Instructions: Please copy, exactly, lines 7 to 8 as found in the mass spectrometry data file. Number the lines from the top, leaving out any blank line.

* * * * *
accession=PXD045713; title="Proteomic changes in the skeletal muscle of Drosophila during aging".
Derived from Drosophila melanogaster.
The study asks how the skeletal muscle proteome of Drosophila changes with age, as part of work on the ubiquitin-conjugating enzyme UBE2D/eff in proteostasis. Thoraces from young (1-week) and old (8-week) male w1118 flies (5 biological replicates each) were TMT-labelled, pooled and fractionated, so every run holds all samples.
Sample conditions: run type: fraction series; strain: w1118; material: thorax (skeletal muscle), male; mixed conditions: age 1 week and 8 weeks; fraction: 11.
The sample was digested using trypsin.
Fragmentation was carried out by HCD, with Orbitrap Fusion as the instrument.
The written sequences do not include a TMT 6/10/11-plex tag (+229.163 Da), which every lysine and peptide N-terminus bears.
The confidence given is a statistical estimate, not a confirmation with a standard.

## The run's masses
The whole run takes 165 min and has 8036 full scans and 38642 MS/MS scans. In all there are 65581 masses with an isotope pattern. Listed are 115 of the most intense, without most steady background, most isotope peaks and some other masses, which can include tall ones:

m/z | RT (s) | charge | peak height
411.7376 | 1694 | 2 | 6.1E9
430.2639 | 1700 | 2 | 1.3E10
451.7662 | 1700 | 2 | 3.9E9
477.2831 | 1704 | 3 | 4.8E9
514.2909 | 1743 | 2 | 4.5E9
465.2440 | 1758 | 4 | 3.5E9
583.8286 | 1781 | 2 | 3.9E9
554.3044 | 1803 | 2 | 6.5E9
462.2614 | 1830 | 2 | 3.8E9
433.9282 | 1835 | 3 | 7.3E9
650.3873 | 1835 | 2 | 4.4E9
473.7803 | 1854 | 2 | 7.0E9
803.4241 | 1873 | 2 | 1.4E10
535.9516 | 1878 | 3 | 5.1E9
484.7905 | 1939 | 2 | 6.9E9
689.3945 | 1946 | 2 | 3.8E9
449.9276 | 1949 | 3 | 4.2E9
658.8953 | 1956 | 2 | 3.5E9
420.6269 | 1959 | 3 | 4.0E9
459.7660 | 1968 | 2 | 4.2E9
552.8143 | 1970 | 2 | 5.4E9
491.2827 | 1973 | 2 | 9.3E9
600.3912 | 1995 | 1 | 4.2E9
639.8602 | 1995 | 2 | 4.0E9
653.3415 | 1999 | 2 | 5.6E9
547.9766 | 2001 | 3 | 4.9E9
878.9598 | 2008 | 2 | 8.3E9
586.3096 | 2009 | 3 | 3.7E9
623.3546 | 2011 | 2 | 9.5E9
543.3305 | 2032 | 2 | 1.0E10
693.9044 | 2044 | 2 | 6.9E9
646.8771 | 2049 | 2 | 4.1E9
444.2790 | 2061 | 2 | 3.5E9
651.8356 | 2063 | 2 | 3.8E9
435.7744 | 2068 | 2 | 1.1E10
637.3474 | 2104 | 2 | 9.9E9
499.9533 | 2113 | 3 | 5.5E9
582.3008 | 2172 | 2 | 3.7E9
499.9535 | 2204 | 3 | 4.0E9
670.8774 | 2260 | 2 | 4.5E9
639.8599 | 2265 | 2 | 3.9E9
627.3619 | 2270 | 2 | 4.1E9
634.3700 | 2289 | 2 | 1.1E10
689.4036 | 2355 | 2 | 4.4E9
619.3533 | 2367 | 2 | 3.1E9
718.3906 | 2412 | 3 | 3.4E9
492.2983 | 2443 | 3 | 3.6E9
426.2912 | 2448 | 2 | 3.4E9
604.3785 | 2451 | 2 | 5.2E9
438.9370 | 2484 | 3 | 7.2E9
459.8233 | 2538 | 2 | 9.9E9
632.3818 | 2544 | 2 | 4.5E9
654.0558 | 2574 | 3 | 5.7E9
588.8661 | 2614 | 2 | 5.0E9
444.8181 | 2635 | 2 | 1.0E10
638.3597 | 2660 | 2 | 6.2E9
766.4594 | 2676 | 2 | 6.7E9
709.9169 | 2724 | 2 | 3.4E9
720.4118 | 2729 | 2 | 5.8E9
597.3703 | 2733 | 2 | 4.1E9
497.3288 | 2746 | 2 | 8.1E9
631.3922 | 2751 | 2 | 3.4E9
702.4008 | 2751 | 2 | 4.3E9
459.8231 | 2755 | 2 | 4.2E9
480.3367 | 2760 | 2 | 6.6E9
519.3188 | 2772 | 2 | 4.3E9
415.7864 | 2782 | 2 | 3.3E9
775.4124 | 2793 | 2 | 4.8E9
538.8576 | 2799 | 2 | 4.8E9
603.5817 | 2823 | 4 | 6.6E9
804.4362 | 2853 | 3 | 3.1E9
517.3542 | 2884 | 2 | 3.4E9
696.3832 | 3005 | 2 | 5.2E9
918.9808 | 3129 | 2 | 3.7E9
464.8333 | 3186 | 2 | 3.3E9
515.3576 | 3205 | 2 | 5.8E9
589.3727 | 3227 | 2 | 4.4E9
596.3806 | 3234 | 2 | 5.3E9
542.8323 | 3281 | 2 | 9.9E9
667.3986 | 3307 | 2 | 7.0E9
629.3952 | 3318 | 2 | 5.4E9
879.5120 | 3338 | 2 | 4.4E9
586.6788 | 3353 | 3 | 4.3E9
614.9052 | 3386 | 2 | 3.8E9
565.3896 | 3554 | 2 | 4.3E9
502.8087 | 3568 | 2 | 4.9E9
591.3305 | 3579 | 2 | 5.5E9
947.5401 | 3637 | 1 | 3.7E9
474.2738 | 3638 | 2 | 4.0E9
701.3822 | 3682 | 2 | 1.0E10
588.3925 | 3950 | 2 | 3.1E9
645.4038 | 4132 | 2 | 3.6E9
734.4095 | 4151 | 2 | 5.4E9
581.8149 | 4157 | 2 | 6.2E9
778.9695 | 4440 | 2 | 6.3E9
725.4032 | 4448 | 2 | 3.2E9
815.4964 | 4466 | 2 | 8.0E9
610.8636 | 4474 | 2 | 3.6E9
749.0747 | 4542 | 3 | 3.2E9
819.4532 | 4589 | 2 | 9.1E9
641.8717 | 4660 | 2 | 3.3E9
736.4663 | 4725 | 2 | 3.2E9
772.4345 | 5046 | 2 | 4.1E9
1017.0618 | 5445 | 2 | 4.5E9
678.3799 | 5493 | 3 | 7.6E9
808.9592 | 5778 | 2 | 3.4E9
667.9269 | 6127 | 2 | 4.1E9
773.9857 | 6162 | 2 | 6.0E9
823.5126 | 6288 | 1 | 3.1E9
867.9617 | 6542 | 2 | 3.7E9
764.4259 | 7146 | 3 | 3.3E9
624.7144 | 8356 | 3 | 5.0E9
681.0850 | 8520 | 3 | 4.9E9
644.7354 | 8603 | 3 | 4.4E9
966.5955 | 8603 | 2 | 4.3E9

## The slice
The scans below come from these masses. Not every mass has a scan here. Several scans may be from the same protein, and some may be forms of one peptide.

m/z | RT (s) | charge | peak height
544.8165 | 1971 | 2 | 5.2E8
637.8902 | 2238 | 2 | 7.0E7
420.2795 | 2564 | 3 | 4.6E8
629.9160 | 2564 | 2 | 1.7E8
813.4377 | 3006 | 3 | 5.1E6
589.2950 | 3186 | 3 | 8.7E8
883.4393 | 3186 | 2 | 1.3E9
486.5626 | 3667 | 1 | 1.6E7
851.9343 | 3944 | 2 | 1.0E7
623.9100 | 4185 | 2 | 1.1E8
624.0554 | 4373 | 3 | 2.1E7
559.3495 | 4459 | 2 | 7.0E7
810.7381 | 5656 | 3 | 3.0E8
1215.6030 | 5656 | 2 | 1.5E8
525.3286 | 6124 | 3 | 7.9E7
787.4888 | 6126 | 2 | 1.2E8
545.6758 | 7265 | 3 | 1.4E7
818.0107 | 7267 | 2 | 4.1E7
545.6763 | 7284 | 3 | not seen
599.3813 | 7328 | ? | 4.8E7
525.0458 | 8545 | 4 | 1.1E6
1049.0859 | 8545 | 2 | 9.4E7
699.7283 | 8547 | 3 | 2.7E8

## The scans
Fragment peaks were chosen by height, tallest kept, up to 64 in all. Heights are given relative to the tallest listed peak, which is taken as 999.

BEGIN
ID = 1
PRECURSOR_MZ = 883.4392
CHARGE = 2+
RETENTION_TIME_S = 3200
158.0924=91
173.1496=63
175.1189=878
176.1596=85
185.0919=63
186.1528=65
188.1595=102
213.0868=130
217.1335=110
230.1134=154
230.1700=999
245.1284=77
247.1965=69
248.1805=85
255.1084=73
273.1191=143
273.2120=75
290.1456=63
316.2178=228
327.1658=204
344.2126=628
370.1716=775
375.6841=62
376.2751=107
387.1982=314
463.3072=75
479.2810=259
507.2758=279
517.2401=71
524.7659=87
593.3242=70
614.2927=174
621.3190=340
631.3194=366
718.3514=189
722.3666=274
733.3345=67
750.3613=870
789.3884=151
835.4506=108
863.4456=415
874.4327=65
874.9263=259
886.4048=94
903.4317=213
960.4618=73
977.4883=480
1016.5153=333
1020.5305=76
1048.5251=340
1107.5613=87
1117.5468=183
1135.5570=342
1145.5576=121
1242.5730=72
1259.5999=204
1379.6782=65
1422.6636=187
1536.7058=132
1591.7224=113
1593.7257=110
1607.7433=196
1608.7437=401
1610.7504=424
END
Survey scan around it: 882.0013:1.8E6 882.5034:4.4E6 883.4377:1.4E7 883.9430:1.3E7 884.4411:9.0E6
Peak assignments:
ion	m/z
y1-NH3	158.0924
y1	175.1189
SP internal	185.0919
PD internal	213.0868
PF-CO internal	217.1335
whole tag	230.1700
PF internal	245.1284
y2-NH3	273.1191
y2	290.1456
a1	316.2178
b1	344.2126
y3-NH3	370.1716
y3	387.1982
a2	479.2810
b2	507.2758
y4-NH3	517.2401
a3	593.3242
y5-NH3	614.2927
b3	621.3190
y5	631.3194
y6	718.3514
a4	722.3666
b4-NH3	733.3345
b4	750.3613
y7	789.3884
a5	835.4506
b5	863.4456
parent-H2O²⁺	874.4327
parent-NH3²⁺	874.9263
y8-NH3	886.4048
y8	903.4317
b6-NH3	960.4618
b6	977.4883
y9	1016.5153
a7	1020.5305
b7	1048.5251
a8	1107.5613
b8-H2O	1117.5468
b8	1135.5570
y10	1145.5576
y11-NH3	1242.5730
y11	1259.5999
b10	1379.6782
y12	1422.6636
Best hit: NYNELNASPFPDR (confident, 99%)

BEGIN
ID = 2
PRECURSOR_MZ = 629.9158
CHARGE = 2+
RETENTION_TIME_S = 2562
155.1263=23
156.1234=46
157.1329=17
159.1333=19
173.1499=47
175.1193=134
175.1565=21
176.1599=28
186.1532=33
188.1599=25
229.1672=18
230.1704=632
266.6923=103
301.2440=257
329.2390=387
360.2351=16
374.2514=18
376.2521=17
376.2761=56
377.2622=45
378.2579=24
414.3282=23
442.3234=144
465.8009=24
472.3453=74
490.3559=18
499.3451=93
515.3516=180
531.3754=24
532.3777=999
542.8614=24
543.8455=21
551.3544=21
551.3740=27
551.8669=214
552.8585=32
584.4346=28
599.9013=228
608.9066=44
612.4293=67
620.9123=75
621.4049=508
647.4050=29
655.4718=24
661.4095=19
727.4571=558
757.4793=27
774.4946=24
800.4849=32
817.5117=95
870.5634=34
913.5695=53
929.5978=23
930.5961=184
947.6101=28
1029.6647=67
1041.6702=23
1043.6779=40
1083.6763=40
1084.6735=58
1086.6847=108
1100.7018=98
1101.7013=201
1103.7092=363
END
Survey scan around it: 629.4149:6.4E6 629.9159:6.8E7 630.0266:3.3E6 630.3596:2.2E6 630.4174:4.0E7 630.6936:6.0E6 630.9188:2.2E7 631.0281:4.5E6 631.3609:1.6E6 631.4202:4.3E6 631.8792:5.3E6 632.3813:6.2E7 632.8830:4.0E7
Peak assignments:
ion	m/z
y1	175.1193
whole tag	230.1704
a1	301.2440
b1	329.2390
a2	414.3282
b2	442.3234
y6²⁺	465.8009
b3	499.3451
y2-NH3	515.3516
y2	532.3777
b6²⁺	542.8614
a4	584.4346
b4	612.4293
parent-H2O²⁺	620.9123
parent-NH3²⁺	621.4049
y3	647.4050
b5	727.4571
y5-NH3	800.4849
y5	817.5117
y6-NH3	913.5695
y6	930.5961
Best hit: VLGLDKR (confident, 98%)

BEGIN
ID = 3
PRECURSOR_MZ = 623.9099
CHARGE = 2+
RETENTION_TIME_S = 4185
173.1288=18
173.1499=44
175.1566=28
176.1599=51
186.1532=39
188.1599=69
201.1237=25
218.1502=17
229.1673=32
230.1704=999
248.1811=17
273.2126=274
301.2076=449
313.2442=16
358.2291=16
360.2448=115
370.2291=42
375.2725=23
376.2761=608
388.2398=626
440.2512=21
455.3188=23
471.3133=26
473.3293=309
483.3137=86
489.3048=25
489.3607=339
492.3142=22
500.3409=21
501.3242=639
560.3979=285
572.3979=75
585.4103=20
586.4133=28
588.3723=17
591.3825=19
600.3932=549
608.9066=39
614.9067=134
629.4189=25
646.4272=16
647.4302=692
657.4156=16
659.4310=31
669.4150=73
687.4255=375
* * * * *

The written sequences do not include a TMT 6/10/11-plex tag (+229.163 Da), which every lysine and peptide N-terminus bears.
The confidence given is a statistical estimate, not a confirmation with a standard.